Why The Real World Would Abuse Tiered Tournaments - And What The REAL Problem Is
The idea is not a bad one. In its essentials, the concept could work - if the whole idea wasn't open to such serious abuse.
Sorry to bring the real world into this, but not everyone is honest - and many people will bitch, steal, and cheat their way as far as they can get.
"The big benefit of a tiered system would be that newbies and casual players are not forced to compete with expert players, and experts are not forced to sit through multiple rounds of mindlessly beating up on newbies."
How else do you learn other than by healthy competition? Trying to wrap new players in cotton wool is not the answer to getting more players into the game. Wizards tried dumbing down the game with Portal and it didn't work. Either people will learn the rules and enjoy the game, or they won't. You would be better spending time on getting people to be more pleasant when they play each other. I played against an internet columnist from this very site and it was one of the most unpleasant experiences in my Magic life. Smug, arrogant (he was a better player and won easily but that's not an excuse for rudeness) and uncommunicative. He didn't even say hello as we started. And then as the game continued, one of his teammates sat down and started chatting away. So it's not even as if he had his game face on - as a self-admitted happy scrub, he did not even feel that I was worth a"hallo" or a"thanks for the game."
That sucks. That's why people don't play tournament magic.
Anyone can be beaten - anyone can deal with that - but introducing an overcomplex tiered system just so that the"experts are not forced to sit through multiple rounds of mindlessly beating up on newbies" is just some of the stupidest stuff I ever heard.
Poor old experts - fancy having to play against a deck that they may not have metagamed against!
"...but what about the ten, fifteen, or twenty other novices that were at that tournament getting humiliated?"
Read what you wrote, Professor; smug, arrogant, ignorant people are the reason why they don't come back - be sure of it. Some people will try the game and find it too complex or too expensive - that happens. They may not get hooked like you and me. But it's the attitude of the 'playas' that will turn of the majority.
"But Magic players should have to work for their successes."
So Rizzo's not working hard enough already? Maybe you could try reading his latest article for some perspective.
The last thing that you need to do in this world of a ten-second attention span is try to get people excited about moving from"Apprentice Mage" to"Mage". It's dumbing down in the worst way.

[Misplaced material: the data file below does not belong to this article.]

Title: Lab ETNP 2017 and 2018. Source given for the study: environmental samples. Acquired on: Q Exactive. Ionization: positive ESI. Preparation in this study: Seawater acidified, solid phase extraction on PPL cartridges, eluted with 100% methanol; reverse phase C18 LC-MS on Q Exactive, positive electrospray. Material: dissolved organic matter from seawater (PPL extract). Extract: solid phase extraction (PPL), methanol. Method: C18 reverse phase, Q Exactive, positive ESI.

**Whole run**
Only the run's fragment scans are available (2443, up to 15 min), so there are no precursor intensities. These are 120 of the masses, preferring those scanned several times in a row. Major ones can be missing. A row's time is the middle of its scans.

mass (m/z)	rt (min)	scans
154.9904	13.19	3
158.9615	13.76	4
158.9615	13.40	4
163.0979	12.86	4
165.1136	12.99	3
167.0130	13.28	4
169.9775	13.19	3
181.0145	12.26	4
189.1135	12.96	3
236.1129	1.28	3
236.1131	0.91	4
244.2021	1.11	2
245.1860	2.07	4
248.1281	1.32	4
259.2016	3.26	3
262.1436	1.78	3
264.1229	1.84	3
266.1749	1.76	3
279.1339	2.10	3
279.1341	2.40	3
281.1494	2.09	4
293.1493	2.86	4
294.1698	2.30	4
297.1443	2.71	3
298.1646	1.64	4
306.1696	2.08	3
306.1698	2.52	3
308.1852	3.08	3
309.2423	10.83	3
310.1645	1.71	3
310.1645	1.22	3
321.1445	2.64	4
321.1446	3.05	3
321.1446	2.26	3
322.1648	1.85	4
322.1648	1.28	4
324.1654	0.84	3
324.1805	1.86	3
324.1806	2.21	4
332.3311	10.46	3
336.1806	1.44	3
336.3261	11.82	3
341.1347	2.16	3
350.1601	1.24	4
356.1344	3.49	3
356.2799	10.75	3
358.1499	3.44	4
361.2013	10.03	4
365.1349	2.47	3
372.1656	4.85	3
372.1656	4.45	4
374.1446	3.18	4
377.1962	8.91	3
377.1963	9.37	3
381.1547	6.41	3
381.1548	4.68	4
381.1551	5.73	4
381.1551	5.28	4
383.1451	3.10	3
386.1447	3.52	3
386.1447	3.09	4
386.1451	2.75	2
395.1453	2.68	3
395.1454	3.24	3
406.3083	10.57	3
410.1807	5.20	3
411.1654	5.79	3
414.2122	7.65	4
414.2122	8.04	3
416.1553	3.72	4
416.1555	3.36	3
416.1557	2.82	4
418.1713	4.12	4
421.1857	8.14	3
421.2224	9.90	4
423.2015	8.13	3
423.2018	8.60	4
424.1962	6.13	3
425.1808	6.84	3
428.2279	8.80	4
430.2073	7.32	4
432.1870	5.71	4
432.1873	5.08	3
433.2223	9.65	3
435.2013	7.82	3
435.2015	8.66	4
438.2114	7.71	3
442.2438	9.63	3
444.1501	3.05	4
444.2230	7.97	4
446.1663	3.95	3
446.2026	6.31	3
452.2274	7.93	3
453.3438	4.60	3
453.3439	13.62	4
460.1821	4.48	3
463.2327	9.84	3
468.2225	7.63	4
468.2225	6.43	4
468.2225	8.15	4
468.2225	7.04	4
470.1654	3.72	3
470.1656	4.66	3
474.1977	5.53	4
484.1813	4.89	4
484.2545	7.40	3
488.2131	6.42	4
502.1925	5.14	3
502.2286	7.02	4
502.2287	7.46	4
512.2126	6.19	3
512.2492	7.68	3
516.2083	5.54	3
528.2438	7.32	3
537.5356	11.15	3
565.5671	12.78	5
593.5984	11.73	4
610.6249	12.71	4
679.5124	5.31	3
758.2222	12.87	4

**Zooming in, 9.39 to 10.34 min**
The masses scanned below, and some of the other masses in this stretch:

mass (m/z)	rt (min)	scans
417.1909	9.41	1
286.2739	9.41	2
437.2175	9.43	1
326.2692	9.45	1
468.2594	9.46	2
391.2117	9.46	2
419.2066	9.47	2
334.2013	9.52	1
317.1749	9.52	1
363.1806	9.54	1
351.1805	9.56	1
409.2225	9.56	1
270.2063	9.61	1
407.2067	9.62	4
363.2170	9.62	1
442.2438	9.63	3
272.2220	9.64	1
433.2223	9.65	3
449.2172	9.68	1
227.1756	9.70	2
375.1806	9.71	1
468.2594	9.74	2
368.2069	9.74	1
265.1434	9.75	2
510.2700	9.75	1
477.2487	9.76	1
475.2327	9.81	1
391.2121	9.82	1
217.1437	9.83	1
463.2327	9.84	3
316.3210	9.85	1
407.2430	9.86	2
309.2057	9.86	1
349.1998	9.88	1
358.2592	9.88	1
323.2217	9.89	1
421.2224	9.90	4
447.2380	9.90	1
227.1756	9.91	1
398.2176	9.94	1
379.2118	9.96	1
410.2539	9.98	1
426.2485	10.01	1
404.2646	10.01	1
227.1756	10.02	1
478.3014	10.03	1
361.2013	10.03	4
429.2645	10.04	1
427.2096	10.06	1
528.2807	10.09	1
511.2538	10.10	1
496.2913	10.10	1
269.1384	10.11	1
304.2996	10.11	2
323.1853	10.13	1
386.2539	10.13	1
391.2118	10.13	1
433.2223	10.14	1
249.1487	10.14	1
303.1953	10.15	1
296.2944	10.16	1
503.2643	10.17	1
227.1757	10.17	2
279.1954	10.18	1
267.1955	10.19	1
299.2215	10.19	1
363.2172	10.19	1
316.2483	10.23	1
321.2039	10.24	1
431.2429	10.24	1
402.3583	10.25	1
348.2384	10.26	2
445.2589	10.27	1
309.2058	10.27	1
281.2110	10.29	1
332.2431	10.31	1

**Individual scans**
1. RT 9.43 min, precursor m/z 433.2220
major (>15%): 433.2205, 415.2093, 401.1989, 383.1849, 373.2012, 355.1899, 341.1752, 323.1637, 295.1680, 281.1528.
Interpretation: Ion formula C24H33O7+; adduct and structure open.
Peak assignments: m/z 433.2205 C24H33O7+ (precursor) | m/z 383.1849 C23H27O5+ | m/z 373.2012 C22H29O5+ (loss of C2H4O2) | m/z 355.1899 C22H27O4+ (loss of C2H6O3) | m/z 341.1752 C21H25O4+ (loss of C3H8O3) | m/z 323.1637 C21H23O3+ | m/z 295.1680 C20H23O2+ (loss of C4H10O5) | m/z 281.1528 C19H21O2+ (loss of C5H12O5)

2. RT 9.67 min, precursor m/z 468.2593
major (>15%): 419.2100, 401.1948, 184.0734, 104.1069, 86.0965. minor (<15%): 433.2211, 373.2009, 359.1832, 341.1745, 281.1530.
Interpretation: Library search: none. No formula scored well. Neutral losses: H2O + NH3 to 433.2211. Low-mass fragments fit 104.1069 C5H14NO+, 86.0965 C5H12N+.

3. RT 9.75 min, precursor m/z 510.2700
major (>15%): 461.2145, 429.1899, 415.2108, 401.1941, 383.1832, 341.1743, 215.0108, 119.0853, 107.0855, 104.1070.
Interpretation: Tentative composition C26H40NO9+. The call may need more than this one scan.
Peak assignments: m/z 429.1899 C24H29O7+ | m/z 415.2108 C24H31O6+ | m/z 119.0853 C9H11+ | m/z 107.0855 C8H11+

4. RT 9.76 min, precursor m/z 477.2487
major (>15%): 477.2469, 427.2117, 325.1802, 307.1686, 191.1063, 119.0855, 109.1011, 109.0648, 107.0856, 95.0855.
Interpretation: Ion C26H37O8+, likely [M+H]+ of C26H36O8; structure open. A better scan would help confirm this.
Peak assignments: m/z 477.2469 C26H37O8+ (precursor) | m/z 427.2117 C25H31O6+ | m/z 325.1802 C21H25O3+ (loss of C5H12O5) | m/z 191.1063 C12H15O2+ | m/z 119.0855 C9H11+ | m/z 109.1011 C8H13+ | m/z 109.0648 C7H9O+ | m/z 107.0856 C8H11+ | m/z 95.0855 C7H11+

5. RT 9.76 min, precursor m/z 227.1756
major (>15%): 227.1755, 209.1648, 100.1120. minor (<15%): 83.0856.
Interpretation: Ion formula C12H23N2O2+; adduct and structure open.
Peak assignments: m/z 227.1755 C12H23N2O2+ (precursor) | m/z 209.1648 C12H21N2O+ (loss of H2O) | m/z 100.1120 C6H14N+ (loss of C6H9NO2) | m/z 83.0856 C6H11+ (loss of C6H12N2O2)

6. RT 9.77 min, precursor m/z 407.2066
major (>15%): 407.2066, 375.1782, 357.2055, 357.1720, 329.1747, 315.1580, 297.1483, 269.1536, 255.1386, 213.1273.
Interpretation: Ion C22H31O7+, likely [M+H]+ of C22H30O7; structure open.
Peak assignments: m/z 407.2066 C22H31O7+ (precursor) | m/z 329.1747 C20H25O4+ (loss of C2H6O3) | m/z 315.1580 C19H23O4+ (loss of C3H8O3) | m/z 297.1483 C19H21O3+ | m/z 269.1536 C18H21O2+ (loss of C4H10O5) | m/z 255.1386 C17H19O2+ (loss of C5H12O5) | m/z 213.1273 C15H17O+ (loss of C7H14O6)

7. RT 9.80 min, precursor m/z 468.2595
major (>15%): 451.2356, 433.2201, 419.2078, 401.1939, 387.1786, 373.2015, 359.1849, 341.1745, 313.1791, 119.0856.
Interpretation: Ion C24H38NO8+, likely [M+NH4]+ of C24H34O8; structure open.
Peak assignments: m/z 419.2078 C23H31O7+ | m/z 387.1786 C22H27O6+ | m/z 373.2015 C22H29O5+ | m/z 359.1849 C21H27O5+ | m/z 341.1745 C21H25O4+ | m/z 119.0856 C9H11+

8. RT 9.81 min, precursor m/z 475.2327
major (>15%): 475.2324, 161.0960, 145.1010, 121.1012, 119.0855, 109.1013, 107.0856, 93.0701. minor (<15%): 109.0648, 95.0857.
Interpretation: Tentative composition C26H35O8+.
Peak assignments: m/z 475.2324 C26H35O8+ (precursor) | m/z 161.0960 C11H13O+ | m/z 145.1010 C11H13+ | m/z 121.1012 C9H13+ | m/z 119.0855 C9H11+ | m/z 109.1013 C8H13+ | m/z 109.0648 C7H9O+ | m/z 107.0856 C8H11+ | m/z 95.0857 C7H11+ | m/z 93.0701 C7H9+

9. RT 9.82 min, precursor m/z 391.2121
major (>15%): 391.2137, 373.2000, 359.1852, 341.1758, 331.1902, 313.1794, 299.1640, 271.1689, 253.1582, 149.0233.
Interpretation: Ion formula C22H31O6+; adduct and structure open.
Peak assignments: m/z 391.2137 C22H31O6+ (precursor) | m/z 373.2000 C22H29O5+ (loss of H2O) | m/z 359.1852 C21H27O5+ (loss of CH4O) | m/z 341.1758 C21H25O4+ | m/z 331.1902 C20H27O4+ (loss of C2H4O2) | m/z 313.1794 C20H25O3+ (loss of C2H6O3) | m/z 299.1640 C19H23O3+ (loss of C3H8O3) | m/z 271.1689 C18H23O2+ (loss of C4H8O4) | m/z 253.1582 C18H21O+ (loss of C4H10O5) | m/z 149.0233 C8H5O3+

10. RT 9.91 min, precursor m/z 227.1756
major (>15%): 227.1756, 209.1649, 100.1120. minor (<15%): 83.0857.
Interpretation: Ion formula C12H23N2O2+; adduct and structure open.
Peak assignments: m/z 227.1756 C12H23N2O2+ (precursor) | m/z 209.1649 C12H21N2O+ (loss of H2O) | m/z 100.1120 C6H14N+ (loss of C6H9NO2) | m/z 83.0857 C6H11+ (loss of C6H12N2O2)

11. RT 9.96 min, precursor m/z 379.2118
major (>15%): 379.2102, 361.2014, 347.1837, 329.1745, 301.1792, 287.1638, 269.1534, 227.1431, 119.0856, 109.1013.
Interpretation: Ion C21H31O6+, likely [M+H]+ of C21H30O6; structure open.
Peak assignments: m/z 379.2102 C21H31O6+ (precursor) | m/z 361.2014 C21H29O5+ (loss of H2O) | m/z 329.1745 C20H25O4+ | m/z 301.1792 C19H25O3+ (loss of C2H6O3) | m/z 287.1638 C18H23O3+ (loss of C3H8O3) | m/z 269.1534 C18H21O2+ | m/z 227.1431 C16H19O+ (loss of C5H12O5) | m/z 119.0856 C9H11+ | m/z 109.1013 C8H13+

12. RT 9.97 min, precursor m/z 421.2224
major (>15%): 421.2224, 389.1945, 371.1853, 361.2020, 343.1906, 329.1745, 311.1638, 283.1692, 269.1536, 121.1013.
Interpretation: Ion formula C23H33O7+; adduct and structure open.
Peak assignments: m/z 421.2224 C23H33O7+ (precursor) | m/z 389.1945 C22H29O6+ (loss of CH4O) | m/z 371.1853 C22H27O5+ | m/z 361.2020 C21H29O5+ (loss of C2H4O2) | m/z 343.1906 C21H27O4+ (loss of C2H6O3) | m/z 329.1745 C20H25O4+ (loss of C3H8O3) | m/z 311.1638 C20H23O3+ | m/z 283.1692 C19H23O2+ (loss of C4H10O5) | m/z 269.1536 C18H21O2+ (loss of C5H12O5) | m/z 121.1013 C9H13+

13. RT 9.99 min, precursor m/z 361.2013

TO -"You only have a rating of 1620, so you should be playing over here."
Scrub -"But all my friends are playing in that pod over there!"
TO -"Well, that's tough - because they're all Mages."
What the heck?
The complexities that you brush off as part of your article strike me as nearly insurmountable in many cases.
By having a tiered system you either enforce pre-registration or on-site Internet access.
Pre-registration would mean that the tournament organiser (already overworked, undersupported, and not paid) has to take the time to look up DCI numbers on the Internet and be able to organise attendees into their tiers. You do want some people left to organise your tournaments, don't you? Any extra work for TOs is bad in my book. Also, I'm sure that players in South Dakota are as random in turning up as they are in my local area - the chances of everyone pre-registering other than for a Pro Tour or Nationals are rather limited.
On-site Internet access and slower registration. At a recent (constructed) GP, the start time was published as being 9:30... And the tournament began at 11:30. That's without the tiered system. And what about the problems with tournament results? How many times have you seen people bitching on newsgroups because their tournament results haven't been input correctly? And with rankings being thoroughly open to abuse as it is, you'd see more bitching going on than ever.
Add in more meetings with the dreaded Mr. Bye to your idea... And we all know how much that sucks, unless you're in a Grand Prix (and that's another subject entirely).
In a perfect world, you wouldn't need to worry about these things - but this is real life, and in practise it would be a disaster to implement. I can't argue that the Magic community would benefit from more players. I just don't believe that this is the way to do it.
"All it takes is for someone to try it and succeed."
They'll need to do a great deal more than just try to make this particular plan succeed. Nice idea, Michael, but this is not the answer.